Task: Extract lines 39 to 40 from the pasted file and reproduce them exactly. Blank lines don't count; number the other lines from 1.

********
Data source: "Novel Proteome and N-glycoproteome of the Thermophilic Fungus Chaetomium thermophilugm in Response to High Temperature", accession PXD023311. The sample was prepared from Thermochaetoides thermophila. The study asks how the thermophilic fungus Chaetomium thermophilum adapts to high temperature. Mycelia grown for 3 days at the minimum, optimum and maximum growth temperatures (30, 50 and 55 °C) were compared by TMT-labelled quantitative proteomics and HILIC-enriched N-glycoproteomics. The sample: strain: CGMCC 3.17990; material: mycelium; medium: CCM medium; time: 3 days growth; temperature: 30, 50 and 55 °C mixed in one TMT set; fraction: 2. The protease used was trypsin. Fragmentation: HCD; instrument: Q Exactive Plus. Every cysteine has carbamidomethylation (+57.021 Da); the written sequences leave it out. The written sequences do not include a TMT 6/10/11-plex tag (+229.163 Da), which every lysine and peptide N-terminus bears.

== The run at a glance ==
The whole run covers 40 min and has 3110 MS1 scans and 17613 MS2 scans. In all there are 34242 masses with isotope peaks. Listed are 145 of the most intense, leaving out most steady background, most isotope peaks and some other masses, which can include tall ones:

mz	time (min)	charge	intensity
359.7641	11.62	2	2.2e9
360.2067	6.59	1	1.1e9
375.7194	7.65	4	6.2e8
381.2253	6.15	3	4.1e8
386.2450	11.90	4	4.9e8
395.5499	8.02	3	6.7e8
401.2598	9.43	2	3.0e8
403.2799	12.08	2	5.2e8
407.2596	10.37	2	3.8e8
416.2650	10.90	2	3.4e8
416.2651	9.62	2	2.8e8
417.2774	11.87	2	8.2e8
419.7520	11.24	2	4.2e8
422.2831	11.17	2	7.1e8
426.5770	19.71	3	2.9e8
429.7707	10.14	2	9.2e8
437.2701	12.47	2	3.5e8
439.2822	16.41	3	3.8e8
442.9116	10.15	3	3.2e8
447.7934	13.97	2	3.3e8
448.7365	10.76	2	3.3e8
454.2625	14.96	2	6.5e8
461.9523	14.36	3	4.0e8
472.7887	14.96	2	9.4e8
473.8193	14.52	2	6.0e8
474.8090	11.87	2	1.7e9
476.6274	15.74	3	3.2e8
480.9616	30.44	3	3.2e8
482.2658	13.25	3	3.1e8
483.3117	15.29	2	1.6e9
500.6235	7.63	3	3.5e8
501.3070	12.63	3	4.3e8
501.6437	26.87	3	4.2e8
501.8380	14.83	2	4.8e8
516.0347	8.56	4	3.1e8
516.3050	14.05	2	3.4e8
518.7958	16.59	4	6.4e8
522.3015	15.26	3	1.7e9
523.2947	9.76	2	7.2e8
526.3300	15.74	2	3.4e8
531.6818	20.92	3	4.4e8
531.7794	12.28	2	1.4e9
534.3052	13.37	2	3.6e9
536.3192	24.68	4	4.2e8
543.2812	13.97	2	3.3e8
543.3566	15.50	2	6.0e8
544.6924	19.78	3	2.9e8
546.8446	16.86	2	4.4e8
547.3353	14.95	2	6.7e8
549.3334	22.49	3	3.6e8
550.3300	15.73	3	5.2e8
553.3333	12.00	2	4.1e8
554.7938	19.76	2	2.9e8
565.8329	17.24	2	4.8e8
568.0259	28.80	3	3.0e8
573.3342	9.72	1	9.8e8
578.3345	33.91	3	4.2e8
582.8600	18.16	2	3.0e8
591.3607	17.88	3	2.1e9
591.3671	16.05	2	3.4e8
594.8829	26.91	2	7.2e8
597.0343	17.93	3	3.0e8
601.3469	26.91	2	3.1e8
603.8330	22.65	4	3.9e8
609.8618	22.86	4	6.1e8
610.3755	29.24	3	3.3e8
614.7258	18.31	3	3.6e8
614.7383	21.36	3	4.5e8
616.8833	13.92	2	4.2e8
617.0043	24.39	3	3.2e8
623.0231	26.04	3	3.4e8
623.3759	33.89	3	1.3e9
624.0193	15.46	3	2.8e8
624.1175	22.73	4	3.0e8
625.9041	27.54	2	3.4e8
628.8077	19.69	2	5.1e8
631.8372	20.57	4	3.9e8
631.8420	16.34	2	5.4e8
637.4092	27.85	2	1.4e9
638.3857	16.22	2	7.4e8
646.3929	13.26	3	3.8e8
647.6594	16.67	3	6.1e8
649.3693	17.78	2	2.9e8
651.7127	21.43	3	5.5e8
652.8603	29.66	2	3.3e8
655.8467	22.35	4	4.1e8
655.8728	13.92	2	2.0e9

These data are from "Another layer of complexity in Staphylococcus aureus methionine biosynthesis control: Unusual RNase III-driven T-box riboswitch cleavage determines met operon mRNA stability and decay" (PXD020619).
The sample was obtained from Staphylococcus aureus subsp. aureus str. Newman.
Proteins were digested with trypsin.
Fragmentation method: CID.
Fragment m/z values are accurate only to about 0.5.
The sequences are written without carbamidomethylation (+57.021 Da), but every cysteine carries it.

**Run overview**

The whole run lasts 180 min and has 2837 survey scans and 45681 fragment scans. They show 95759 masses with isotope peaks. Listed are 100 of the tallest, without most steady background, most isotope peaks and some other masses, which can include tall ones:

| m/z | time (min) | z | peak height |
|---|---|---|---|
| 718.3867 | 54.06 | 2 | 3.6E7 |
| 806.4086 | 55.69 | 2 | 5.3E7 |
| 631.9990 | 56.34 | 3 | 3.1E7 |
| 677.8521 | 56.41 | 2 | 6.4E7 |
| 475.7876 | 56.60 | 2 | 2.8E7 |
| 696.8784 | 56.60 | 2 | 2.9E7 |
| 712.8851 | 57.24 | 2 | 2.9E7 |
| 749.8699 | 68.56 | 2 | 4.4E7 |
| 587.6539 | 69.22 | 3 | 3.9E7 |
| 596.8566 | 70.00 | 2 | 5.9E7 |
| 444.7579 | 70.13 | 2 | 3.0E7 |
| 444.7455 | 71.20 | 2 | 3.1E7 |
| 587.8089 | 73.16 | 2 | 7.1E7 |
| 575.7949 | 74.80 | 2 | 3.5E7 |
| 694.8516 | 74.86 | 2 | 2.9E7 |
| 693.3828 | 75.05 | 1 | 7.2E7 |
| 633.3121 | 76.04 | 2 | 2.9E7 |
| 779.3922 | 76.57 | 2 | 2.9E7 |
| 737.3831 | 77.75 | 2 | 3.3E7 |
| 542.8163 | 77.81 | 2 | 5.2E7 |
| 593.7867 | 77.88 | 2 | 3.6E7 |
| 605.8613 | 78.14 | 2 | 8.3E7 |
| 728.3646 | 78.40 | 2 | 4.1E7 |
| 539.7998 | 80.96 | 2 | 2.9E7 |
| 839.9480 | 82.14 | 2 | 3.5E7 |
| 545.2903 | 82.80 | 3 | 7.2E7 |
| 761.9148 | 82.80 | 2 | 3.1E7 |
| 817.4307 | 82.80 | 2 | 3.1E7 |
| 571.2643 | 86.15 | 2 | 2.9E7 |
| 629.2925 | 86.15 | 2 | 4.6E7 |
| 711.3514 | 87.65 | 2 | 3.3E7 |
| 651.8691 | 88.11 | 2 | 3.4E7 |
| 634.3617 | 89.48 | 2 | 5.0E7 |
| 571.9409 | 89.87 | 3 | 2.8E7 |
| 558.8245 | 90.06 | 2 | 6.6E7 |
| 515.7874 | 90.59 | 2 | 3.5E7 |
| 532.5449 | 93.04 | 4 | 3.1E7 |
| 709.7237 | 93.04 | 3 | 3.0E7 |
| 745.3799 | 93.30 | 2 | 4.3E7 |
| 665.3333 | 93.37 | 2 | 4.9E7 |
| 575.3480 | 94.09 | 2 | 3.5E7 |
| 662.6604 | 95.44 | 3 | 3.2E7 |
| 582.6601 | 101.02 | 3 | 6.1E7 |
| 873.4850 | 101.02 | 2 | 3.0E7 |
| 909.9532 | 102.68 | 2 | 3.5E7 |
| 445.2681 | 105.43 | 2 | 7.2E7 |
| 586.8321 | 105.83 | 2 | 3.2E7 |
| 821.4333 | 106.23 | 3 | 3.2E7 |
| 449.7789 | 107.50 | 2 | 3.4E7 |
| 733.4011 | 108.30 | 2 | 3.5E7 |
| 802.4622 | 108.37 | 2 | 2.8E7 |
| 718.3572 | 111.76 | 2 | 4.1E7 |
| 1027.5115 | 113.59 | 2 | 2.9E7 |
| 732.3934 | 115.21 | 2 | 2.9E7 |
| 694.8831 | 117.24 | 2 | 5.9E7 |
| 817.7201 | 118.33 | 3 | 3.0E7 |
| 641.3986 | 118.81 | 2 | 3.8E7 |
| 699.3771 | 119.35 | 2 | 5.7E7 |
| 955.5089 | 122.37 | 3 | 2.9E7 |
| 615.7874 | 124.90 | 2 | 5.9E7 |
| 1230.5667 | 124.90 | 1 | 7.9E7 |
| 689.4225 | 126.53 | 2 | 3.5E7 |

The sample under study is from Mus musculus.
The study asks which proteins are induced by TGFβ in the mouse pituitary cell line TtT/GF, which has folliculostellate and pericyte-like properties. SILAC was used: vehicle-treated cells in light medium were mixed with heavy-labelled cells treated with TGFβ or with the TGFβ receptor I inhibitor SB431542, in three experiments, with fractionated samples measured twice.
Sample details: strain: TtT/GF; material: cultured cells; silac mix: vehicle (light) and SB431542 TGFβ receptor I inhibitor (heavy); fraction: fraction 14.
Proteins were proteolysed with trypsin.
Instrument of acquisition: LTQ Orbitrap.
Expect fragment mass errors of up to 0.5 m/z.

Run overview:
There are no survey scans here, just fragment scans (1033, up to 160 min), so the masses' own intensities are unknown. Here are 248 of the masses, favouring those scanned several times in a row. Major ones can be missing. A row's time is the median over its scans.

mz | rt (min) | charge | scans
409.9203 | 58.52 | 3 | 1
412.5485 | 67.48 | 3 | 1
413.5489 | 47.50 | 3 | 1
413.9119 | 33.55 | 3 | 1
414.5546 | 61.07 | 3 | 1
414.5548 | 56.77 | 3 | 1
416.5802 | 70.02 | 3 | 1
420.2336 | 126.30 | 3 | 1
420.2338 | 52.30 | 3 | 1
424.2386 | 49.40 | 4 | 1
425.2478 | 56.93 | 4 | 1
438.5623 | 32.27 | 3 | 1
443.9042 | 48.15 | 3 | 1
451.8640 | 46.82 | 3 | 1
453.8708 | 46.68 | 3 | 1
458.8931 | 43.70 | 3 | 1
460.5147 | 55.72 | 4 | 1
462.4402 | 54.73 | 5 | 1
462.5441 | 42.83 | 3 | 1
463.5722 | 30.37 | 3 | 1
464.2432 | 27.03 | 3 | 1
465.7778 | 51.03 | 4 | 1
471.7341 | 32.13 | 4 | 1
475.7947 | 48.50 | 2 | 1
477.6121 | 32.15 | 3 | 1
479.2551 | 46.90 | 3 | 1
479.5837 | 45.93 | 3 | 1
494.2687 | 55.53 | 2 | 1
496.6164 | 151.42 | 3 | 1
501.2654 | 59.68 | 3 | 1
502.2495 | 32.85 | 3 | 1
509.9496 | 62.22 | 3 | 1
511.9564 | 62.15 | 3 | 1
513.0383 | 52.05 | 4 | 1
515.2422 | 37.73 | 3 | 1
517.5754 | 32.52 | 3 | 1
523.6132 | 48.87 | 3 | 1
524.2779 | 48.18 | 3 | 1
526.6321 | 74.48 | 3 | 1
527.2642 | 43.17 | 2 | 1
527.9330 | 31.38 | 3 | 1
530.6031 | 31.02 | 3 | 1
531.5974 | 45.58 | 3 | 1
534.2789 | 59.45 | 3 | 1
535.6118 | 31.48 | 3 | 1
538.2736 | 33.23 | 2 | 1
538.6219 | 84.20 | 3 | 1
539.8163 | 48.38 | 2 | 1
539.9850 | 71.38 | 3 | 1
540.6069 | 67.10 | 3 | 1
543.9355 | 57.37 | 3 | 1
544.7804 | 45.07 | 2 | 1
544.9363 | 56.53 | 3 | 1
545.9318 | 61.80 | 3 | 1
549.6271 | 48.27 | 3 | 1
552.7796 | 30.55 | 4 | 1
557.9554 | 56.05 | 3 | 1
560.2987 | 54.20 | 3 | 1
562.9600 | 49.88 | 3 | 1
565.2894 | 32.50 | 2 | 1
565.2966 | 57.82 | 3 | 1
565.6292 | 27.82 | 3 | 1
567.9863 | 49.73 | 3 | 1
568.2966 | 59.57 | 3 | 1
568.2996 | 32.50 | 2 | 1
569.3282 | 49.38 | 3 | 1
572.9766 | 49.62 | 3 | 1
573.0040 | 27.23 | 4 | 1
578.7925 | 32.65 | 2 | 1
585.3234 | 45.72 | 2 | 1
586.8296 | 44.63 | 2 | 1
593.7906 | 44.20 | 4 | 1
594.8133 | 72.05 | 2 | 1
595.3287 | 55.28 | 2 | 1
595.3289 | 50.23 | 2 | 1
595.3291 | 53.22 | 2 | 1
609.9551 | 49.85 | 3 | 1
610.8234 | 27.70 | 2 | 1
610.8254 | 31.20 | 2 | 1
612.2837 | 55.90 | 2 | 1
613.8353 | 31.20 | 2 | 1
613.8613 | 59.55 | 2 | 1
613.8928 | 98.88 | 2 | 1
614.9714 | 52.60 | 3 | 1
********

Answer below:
516.0347	8.56	4	3.1e8
516.3050	14.05	2	3.4e8